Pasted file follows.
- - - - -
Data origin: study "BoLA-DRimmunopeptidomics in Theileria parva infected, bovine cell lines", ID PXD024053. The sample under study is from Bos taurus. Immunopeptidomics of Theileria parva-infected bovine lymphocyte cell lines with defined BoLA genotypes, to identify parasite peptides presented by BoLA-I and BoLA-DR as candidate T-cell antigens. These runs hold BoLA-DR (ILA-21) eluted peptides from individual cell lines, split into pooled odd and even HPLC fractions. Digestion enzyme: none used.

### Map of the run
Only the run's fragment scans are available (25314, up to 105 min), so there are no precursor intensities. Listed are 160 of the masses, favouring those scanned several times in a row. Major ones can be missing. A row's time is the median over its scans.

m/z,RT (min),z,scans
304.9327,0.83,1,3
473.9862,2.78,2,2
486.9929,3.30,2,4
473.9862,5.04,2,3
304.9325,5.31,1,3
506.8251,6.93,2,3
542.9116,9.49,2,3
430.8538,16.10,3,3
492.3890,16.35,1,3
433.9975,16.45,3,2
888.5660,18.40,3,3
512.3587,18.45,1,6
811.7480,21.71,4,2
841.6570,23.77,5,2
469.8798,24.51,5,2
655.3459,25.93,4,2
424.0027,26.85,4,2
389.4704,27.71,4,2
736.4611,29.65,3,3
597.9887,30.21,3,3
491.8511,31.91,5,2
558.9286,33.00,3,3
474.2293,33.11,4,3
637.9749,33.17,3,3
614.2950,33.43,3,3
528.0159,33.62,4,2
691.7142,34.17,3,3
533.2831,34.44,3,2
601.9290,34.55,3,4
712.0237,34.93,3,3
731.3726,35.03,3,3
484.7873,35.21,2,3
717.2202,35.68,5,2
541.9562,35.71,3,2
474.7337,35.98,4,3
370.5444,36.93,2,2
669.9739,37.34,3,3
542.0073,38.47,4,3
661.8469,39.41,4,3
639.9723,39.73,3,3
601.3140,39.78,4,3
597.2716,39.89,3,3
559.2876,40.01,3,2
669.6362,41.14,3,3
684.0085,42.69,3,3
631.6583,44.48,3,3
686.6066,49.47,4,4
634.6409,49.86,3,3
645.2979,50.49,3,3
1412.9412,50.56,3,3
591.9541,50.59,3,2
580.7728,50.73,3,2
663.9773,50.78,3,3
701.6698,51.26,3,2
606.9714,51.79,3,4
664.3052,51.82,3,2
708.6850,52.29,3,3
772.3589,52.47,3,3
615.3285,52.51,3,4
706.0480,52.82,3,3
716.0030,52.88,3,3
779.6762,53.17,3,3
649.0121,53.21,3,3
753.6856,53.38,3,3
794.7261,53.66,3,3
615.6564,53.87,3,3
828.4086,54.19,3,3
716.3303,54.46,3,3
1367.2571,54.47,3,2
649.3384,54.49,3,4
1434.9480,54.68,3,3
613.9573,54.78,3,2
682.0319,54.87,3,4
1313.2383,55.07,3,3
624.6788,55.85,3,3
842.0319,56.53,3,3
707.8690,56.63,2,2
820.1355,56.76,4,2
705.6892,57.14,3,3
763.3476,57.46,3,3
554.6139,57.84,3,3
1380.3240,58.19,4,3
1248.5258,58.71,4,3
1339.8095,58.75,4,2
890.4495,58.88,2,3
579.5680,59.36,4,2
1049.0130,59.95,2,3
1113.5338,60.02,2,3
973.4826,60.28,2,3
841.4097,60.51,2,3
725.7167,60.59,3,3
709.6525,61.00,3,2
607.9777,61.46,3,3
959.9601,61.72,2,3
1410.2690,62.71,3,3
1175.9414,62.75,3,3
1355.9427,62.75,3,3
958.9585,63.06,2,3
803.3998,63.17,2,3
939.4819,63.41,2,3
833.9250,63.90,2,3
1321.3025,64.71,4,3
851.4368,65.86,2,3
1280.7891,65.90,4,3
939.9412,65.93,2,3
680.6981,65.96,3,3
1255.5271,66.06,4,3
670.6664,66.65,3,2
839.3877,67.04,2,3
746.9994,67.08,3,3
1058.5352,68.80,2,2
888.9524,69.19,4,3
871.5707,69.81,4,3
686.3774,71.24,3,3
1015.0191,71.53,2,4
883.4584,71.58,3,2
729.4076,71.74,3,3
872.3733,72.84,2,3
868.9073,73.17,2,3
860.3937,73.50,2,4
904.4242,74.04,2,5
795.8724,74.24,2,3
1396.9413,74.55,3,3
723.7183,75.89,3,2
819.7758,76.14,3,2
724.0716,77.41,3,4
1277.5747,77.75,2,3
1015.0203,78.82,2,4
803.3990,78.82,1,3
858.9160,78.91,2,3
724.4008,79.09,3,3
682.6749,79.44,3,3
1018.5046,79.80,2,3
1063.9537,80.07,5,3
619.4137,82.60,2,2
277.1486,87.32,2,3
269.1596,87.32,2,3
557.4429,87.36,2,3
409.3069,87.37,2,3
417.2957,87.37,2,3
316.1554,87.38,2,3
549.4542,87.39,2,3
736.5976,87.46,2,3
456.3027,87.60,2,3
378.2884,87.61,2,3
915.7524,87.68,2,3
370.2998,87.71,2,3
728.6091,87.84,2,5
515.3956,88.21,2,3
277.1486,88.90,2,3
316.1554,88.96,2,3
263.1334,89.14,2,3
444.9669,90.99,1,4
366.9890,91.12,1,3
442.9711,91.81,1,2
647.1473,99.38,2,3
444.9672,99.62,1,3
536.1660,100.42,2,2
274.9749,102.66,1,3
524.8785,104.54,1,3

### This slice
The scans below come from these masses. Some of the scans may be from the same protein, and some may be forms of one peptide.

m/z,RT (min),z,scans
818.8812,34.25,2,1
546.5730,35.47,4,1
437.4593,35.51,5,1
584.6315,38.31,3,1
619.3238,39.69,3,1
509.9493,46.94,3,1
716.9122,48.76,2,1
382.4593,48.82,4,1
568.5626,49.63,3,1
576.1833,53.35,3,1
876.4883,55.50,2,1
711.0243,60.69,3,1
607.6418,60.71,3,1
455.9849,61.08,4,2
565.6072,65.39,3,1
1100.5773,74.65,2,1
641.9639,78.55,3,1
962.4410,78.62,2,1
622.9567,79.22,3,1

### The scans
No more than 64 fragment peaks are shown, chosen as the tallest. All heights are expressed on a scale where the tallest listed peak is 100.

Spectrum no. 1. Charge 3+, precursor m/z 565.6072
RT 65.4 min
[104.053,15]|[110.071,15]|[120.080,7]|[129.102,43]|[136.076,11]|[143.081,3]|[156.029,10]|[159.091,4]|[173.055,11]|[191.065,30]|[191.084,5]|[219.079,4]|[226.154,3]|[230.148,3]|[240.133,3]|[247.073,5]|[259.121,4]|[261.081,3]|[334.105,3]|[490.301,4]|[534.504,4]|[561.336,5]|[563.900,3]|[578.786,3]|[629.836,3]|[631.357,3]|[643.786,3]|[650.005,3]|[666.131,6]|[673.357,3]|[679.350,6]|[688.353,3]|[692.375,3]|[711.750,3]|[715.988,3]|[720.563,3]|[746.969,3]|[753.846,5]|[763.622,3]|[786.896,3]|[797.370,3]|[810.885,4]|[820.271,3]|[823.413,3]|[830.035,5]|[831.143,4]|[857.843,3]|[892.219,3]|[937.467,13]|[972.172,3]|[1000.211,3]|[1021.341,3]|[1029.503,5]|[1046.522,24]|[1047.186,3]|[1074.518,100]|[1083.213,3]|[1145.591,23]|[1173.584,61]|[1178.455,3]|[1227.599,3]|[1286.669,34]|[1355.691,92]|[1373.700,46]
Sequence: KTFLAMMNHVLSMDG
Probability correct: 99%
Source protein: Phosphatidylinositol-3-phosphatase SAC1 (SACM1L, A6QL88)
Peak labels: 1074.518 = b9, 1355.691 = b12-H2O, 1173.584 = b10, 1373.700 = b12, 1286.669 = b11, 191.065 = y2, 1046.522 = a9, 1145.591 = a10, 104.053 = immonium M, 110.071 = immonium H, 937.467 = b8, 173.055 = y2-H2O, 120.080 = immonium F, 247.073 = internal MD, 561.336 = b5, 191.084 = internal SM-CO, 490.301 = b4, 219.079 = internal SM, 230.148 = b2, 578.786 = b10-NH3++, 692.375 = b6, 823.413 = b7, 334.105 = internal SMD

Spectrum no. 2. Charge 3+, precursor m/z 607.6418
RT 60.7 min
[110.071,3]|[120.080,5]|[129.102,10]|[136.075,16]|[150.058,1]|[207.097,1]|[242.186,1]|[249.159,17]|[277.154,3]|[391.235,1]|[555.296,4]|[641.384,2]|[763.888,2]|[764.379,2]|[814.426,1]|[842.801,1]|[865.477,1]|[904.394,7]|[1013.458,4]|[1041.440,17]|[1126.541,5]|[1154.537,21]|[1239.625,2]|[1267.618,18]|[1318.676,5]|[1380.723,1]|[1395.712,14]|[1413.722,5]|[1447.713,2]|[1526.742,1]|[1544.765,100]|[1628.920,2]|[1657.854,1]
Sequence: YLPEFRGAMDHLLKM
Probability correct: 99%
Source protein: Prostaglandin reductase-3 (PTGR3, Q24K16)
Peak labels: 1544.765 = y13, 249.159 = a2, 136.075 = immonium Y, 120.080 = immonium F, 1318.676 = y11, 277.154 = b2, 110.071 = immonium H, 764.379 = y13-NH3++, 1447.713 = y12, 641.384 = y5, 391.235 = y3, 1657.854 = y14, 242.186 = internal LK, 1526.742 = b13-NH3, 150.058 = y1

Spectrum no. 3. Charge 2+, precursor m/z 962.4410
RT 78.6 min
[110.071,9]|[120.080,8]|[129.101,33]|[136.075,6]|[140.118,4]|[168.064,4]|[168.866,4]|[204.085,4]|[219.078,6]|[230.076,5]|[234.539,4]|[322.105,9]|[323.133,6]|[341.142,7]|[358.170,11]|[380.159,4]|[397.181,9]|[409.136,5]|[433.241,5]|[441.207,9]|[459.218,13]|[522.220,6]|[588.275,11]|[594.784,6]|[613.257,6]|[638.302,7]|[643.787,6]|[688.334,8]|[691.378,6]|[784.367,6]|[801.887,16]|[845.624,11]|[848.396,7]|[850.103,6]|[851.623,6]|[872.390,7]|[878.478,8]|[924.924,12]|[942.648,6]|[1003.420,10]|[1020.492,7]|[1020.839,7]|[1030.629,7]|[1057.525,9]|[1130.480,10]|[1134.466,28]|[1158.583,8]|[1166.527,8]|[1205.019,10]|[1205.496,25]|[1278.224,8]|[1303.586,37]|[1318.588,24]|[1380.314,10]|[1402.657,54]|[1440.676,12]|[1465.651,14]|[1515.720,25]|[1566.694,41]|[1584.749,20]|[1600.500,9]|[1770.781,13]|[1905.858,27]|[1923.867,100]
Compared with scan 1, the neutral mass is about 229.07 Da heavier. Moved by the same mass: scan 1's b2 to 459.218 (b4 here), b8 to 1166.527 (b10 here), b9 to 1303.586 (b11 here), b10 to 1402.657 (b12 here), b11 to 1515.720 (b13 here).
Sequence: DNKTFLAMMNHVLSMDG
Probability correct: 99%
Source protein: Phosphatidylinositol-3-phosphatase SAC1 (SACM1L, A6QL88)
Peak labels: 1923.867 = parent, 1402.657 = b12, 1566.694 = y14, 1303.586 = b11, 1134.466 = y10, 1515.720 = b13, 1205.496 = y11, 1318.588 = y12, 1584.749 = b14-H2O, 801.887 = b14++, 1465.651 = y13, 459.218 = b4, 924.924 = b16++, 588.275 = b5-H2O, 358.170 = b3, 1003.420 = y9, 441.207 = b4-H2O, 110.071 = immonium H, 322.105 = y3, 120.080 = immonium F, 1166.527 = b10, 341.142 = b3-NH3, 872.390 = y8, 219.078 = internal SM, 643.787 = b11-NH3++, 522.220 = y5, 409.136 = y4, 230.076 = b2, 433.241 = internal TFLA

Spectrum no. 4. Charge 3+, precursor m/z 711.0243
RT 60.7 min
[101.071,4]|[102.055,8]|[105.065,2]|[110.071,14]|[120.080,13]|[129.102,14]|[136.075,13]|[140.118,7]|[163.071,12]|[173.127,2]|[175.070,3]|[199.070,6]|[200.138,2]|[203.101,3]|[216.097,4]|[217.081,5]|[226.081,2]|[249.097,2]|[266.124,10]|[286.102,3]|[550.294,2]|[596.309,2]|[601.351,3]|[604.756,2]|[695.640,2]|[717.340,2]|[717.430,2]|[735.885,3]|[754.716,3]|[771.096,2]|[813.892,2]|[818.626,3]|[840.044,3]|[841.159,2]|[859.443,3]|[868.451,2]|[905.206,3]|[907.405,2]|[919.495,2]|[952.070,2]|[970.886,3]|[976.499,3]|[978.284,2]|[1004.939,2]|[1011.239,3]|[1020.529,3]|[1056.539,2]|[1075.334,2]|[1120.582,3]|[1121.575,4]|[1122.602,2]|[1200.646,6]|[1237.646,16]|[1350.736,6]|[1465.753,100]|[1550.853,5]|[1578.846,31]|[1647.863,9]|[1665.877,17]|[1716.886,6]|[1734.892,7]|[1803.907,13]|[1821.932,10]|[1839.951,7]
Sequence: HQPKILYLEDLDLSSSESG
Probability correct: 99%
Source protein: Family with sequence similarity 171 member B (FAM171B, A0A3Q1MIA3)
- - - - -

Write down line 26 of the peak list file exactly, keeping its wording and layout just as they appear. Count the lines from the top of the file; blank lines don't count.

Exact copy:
558.9286,33.00,3,3